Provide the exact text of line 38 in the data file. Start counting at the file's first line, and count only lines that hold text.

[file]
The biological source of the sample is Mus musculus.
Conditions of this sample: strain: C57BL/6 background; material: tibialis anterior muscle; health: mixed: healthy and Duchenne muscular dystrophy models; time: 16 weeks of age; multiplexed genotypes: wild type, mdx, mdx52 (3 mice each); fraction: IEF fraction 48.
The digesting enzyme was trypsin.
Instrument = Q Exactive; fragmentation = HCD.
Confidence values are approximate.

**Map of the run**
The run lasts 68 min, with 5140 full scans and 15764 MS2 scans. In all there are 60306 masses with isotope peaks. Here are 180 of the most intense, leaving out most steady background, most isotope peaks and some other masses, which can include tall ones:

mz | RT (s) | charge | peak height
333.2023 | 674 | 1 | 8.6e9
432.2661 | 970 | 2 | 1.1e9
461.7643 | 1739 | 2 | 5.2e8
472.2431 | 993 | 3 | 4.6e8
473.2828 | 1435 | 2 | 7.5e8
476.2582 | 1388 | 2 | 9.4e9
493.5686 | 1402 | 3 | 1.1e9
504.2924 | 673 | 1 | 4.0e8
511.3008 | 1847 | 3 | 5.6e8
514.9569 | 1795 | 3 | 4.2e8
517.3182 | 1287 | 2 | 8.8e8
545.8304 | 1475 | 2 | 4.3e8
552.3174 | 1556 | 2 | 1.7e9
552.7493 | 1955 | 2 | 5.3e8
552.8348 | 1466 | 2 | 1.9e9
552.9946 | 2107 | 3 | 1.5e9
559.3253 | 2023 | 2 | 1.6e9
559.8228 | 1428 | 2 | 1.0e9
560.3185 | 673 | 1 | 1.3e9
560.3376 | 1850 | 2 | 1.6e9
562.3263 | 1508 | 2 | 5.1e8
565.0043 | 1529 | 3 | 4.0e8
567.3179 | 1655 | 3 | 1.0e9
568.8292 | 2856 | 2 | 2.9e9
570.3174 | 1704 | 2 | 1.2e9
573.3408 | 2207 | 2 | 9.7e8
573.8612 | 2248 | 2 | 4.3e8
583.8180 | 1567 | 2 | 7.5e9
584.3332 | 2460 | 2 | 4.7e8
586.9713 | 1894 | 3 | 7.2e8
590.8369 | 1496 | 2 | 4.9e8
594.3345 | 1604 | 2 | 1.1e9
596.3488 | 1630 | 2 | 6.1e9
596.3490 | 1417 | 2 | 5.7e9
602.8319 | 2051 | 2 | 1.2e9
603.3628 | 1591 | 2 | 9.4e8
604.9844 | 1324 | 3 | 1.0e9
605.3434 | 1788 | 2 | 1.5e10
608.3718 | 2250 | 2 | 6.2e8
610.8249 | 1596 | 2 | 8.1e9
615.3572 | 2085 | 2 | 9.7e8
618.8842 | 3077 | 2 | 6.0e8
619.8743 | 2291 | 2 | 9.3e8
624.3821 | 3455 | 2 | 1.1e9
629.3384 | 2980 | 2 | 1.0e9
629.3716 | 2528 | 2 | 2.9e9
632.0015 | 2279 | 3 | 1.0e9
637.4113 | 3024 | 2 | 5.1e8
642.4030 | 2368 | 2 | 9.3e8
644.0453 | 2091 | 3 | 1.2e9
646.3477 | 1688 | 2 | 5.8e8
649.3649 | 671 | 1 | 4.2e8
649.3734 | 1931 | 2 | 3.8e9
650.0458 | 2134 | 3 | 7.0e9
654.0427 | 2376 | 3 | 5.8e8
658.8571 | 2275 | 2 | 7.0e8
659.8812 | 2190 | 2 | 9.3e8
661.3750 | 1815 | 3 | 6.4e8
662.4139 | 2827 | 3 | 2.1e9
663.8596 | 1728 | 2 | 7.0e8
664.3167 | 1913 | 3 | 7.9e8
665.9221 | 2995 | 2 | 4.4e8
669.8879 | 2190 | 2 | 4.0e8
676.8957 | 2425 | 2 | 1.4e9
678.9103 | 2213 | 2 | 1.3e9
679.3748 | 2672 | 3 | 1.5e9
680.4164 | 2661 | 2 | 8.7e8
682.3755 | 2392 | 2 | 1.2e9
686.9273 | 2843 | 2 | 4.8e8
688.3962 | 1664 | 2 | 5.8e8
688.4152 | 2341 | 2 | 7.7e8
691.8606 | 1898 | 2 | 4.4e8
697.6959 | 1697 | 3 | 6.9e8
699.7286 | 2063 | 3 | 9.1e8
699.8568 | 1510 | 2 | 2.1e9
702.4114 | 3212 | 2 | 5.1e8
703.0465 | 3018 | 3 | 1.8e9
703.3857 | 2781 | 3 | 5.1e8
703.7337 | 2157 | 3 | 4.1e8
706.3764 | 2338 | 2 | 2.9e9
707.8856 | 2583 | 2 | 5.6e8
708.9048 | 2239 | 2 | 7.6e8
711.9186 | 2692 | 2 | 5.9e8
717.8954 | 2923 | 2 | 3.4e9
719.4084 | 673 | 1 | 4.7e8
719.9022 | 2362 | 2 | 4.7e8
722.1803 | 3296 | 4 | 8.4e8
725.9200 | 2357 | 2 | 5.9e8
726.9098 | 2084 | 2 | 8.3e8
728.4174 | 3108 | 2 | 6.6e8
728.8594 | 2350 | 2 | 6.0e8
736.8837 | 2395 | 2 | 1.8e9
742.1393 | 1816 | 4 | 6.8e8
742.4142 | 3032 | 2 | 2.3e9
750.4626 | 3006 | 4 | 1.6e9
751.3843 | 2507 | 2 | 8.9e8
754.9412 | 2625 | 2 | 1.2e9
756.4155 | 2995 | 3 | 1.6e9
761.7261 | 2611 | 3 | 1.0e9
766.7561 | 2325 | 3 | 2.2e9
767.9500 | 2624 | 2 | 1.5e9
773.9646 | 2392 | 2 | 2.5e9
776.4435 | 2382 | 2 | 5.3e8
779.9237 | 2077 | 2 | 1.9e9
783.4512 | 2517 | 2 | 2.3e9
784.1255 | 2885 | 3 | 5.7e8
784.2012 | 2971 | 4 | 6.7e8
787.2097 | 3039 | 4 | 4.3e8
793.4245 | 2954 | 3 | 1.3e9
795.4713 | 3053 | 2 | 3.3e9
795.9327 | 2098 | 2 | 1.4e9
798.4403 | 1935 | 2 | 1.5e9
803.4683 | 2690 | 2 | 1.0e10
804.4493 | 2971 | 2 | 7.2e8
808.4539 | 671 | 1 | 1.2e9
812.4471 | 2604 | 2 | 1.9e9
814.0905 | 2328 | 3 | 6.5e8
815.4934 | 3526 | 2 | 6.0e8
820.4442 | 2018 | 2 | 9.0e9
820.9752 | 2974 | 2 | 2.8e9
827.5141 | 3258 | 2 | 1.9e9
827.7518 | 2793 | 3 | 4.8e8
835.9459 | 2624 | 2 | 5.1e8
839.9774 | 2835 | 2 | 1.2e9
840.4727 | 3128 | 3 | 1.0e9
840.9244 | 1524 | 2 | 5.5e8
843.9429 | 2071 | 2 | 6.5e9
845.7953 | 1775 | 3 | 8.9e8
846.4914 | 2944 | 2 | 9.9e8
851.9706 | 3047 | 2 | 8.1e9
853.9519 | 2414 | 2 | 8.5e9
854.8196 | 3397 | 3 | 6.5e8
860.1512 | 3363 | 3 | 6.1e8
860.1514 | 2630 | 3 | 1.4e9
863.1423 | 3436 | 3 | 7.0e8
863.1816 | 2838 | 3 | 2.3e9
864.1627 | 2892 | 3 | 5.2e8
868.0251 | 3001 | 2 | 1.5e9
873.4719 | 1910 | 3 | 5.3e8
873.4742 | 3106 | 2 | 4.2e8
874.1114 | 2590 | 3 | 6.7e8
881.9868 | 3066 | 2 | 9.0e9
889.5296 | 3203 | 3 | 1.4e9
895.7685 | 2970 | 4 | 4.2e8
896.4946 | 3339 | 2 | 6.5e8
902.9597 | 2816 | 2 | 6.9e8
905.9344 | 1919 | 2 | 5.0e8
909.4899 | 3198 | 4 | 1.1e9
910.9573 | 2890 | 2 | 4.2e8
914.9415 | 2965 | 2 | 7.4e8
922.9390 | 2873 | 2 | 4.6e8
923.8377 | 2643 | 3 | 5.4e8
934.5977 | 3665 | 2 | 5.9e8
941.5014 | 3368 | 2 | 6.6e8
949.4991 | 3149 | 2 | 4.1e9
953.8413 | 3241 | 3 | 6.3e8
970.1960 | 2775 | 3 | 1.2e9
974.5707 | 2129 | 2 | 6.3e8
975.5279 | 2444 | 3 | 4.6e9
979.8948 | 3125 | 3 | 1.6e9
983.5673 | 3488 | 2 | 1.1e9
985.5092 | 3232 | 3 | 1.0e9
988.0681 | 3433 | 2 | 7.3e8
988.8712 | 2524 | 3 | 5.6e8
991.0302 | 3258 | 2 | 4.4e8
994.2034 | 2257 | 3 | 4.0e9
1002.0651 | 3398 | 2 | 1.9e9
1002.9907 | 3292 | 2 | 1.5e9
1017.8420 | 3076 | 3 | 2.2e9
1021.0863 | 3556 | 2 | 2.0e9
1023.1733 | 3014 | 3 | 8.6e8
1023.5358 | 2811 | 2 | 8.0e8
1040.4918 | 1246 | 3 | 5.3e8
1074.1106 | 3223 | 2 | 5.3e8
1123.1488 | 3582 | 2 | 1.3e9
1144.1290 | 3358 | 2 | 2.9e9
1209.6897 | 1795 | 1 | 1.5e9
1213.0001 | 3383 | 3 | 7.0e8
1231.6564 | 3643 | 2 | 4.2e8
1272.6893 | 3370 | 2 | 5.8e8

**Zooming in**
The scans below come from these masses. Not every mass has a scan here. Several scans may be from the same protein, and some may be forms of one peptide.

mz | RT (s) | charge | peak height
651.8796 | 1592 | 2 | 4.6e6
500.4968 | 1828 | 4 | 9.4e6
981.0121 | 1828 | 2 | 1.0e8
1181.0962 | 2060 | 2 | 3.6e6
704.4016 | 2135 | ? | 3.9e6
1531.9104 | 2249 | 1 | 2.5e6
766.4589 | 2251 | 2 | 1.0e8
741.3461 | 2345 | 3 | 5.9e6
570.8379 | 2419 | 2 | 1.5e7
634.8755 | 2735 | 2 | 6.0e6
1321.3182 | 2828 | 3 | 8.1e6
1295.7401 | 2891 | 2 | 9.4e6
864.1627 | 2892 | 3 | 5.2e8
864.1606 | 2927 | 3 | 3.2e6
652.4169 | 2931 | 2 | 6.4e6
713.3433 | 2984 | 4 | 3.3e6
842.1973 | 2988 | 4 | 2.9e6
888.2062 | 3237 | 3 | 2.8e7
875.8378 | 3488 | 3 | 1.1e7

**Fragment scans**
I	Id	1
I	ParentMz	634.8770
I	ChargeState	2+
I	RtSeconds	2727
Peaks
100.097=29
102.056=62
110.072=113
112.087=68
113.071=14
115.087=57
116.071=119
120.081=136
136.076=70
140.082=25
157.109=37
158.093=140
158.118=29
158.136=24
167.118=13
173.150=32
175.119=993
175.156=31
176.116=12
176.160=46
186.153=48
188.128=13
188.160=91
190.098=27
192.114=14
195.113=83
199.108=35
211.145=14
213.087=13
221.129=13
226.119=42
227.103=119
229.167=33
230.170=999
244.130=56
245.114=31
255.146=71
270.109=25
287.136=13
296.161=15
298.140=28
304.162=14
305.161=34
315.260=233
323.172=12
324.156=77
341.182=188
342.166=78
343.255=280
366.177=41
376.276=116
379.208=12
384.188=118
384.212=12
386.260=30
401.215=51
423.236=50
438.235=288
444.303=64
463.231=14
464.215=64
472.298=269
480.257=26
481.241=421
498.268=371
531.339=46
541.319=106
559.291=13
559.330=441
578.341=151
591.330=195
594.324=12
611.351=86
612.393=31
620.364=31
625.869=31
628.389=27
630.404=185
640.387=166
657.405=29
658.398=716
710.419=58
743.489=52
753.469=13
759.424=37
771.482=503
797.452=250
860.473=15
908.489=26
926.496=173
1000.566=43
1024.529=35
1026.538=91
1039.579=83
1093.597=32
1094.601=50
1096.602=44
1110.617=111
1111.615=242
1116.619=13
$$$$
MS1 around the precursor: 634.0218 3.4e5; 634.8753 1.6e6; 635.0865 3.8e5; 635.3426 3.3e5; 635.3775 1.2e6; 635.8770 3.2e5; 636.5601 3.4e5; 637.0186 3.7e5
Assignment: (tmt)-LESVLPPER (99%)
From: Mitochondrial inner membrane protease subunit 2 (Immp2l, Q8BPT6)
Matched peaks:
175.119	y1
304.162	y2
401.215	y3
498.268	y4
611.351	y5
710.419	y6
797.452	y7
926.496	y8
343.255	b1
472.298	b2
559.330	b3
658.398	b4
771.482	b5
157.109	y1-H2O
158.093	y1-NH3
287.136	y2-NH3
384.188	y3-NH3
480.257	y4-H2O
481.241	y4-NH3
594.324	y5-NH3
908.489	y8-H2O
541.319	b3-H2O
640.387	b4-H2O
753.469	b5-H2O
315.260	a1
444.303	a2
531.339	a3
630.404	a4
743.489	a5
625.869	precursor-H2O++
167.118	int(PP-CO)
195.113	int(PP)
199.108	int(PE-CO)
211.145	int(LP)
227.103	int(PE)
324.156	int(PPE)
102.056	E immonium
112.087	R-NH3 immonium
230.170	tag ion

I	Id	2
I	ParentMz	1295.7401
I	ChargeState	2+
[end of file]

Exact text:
586.9713 | 1894 | 3 | 7.2e8